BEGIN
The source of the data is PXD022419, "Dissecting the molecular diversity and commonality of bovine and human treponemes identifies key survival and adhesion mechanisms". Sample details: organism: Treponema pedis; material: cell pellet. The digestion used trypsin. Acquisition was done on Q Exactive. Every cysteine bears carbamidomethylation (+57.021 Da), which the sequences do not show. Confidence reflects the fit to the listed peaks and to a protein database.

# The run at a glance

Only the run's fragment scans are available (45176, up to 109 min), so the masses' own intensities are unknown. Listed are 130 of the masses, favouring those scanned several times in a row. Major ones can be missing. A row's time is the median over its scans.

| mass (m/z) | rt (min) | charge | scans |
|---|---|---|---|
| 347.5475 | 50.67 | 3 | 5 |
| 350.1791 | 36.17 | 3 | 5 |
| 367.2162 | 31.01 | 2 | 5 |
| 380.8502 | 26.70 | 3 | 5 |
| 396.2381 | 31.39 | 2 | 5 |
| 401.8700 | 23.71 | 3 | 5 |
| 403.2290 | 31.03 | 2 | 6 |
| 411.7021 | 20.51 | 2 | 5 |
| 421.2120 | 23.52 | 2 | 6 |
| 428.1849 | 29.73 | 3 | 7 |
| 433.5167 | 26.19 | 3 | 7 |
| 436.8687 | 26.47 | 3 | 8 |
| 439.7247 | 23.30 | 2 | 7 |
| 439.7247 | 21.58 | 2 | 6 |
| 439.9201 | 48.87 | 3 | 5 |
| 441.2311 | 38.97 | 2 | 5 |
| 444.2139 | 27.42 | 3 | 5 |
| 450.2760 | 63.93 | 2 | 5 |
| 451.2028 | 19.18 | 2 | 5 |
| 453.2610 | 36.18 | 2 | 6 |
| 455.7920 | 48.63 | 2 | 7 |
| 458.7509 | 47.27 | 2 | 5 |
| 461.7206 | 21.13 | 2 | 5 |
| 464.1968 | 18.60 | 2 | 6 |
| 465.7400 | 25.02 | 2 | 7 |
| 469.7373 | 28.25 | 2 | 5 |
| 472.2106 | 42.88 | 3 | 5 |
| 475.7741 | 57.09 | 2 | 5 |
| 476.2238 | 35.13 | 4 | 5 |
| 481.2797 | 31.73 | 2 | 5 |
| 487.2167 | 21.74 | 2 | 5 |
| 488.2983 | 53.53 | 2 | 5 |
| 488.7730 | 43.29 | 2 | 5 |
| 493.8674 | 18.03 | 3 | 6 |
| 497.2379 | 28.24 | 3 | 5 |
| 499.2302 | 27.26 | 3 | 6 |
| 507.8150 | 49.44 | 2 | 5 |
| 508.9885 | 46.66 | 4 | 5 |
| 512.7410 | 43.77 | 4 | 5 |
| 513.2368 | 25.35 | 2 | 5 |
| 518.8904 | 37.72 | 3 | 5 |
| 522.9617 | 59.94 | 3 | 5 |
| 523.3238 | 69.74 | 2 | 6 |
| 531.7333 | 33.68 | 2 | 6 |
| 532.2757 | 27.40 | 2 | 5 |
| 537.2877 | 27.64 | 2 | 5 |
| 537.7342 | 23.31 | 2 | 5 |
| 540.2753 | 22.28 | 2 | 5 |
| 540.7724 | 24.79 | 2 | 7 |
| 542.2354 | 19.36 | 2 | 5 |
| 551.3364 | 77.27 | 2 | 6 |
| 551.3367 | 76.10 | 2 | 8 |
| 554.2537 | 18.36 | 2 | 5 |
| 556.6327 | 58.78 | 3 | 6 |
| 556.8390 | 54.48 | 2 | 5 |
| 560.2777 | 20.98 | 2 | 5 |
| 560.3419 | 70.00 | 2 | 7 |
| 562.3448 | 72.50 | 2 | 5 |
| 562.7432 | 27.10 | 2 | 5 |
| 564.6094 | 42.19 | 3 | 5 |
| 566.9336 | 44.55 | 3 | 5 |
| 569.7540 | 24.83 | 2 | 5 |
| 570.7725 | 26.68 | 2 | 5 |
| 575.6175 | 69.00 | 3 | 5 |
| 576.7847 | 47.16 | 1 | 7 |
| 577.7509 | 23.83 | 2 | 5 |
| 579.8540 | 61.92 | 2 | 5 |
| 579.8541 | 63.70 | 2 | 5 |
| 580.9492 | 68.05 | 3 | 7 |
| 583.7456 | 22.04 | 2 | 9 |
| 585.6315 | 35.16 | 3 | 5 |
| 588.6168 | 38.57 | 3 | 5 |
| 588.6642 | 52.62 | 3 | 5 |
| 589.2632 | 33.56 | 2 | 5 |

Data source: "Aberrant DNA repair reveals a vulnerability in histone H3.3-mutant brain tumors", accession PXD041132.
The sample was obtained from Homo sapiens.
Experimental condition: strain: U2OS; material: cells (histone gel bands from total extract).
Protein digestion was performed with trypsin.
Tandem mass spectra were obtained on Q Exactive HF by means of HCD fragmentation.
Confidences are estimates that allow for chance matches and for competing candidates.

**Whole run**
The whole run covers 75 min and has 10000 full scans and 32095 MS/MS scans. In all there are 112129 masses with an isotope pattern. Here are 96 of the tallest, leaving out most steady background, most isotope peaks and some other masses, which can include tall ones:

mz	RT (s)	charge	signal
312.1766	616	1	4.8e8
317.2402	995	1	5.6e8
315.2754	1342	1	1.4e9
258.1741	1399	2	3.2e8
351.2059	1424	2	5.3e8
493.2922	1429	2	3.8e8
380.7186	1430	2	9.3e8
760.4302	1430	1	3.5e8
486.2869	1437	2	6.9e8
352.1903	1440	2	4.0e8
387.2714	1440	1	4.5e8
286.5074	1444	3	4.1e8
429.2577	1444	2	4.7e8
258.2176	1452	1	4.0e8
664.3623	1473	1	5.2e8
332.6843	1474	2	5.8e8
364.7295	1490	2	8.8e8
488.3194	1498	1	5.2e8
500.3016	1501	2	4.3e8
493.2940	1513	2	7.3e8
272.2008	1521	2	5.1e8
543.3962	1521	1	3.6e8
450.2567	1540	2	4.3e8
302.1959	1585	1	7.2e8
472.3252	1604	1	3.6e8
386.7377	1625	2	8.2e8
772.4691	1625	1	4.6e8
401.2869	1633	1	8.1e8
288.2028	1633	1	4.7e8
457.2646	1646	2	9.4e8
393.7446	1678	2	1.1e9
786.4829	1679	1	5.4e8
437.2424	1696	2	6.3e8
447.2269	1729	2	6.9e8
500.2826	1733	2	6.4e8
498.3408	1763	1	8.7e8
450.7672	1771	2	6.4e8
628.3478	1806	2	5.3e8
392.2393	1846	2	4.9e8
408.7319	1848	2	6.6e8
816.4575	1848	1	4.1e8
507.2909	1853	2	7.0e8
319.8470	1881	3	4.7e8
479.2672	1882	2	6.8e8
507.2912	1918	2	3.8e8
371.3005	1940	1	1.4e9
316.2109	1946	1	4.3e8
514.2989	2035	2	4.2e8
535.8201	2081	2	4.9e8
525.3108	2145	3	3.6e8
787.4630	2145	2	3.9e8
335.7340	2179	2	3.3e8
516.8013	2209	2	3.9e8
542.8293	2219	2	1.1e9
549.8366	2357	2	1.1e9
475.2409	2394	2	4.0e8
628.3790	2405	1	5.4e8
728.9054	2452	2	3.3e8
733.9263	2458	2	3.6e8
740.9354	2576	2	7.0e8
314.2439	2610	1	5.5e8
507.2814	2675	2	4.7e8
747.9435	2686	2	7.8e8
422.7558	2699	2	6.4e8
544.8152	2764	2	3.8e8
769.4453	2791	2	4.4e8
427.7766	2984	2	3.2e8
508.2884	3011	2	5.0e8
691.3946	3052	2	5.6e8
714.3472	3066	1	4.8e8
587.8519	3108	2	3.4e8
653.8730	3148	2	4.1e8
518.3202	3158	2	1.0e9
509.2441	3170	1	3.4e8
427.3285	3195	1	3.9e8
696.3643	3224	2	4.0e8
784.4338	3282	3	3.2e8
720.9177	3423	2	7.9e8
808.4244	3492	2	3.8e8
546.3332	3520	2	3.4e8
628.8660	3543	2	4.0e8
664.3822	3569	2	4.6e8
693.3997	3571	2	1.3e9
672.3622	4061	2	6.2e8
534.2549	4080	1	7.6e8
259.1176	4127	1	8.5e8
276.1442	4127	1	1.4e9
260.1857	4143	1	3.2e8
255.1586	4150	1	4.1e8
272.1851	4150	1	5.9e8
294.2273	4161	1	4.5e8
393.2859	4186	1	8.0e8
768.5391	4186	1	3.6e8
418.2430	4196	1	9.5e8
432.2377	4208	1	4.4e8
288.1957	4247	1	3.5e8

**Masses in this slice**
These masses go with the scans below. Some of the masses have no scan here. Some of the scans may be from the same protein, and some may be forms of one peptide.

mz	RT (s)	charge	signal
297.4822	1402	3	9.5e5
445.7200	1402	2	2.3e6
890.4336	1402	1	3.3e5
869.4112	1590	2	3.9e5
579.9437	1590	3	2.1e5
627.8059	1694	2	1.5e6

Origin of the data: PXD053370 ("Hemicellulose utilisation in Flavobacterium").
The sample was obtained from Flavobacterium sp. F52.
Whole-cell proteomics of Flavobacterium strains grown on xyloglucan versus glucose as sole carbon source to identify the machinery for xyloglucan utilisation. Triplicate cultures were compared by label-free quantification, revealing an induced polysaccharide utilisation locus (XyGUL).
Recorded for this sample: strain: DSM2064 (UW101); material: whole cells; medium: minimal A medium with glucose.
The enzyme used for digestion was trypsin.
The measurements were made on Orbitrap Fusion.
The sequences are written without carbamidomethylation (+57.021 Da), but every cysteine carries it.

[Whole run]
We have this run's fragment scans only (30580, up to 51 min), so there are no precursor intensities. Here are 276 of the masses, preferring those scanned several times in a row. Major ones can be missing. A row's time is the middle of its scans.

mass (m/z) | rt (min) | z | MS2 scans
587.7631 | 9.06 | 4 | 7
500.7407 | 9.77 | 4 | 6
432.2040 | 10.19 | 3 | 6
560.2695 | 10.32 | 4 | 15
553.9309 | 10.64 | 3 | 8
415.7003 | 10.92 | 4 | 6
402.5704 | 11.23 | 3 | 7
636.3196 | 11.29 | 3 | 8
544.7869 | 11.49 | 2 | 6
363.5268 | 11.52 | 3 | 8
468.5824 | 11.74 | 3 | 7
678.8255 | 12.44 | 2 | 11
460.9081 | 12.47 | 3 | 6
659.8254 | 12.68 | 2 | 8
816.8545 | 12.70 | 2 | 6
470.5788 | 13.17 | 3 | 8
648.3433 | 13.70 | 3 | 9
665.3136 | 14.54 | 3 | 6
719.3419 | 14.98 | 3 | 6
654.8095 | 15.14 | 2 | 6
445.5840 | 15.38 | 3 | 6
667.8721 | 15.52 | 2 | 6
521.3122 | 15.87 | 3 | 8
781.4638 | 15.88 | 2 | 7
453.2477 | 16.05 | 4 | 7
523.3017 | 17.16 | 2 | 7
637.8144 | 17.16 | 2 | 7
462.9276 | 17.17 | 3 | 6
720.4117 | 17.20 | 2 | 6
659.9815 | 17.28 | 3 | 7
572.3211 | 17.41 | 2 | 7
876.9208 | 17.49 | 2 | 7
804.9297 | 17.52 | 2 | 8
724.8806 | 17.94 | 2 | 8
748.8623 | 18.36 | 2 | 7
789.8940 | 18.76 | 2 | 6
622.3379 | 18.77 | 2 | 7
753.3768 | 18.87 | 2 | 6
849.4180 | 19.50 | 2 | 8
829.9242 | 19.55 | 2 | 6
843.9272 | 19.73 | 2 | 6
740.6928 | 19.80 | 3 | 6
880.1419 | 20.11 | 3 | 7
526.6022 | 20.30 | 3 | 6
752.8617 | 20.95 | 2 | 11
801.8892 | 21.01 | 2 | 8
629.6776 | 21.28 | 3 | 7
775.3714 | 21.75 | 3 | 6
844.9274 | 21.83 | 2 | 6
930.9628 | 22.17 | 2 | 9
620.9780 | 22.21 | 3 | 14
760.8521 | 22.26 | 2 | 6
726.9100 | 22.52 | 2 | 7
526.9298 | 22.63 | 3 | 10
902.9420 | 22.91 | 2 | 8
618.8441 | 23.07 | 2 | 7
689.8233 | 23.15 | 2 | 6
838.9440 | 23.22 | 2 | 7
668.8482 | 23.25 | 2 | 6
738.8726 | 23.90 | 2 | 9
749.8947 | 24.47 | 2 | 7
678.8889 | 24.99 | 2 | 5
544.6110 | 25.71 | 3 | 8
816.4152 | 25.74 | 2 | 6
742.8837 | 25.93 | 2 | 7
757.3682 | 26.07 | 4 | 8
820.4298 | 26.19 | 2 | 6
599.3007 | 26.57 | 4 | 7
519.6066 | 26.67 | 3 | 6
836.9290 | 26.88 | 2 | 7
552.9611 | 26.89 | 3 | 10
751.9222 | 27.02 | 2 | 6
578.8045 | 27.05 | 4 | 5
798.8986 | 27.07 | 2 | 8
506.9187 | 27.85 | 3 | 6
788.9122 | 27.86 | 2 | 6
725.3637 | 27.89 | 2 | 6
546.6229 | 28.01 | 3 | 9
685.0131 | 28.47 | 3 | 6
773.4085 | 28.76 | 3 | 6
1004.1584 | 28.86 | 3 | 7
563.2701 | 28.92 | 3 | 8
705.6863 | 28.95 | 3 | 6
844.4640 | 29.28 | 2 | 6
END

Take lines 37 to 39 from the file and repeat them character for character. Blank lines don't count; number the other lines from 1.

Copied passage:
| 488.2983 | 53.53 | 2 | 5 |
| 488.7730 | 43.29 | 2 | 5 |
| 493.8674 | 18.03 | 3 | 6 |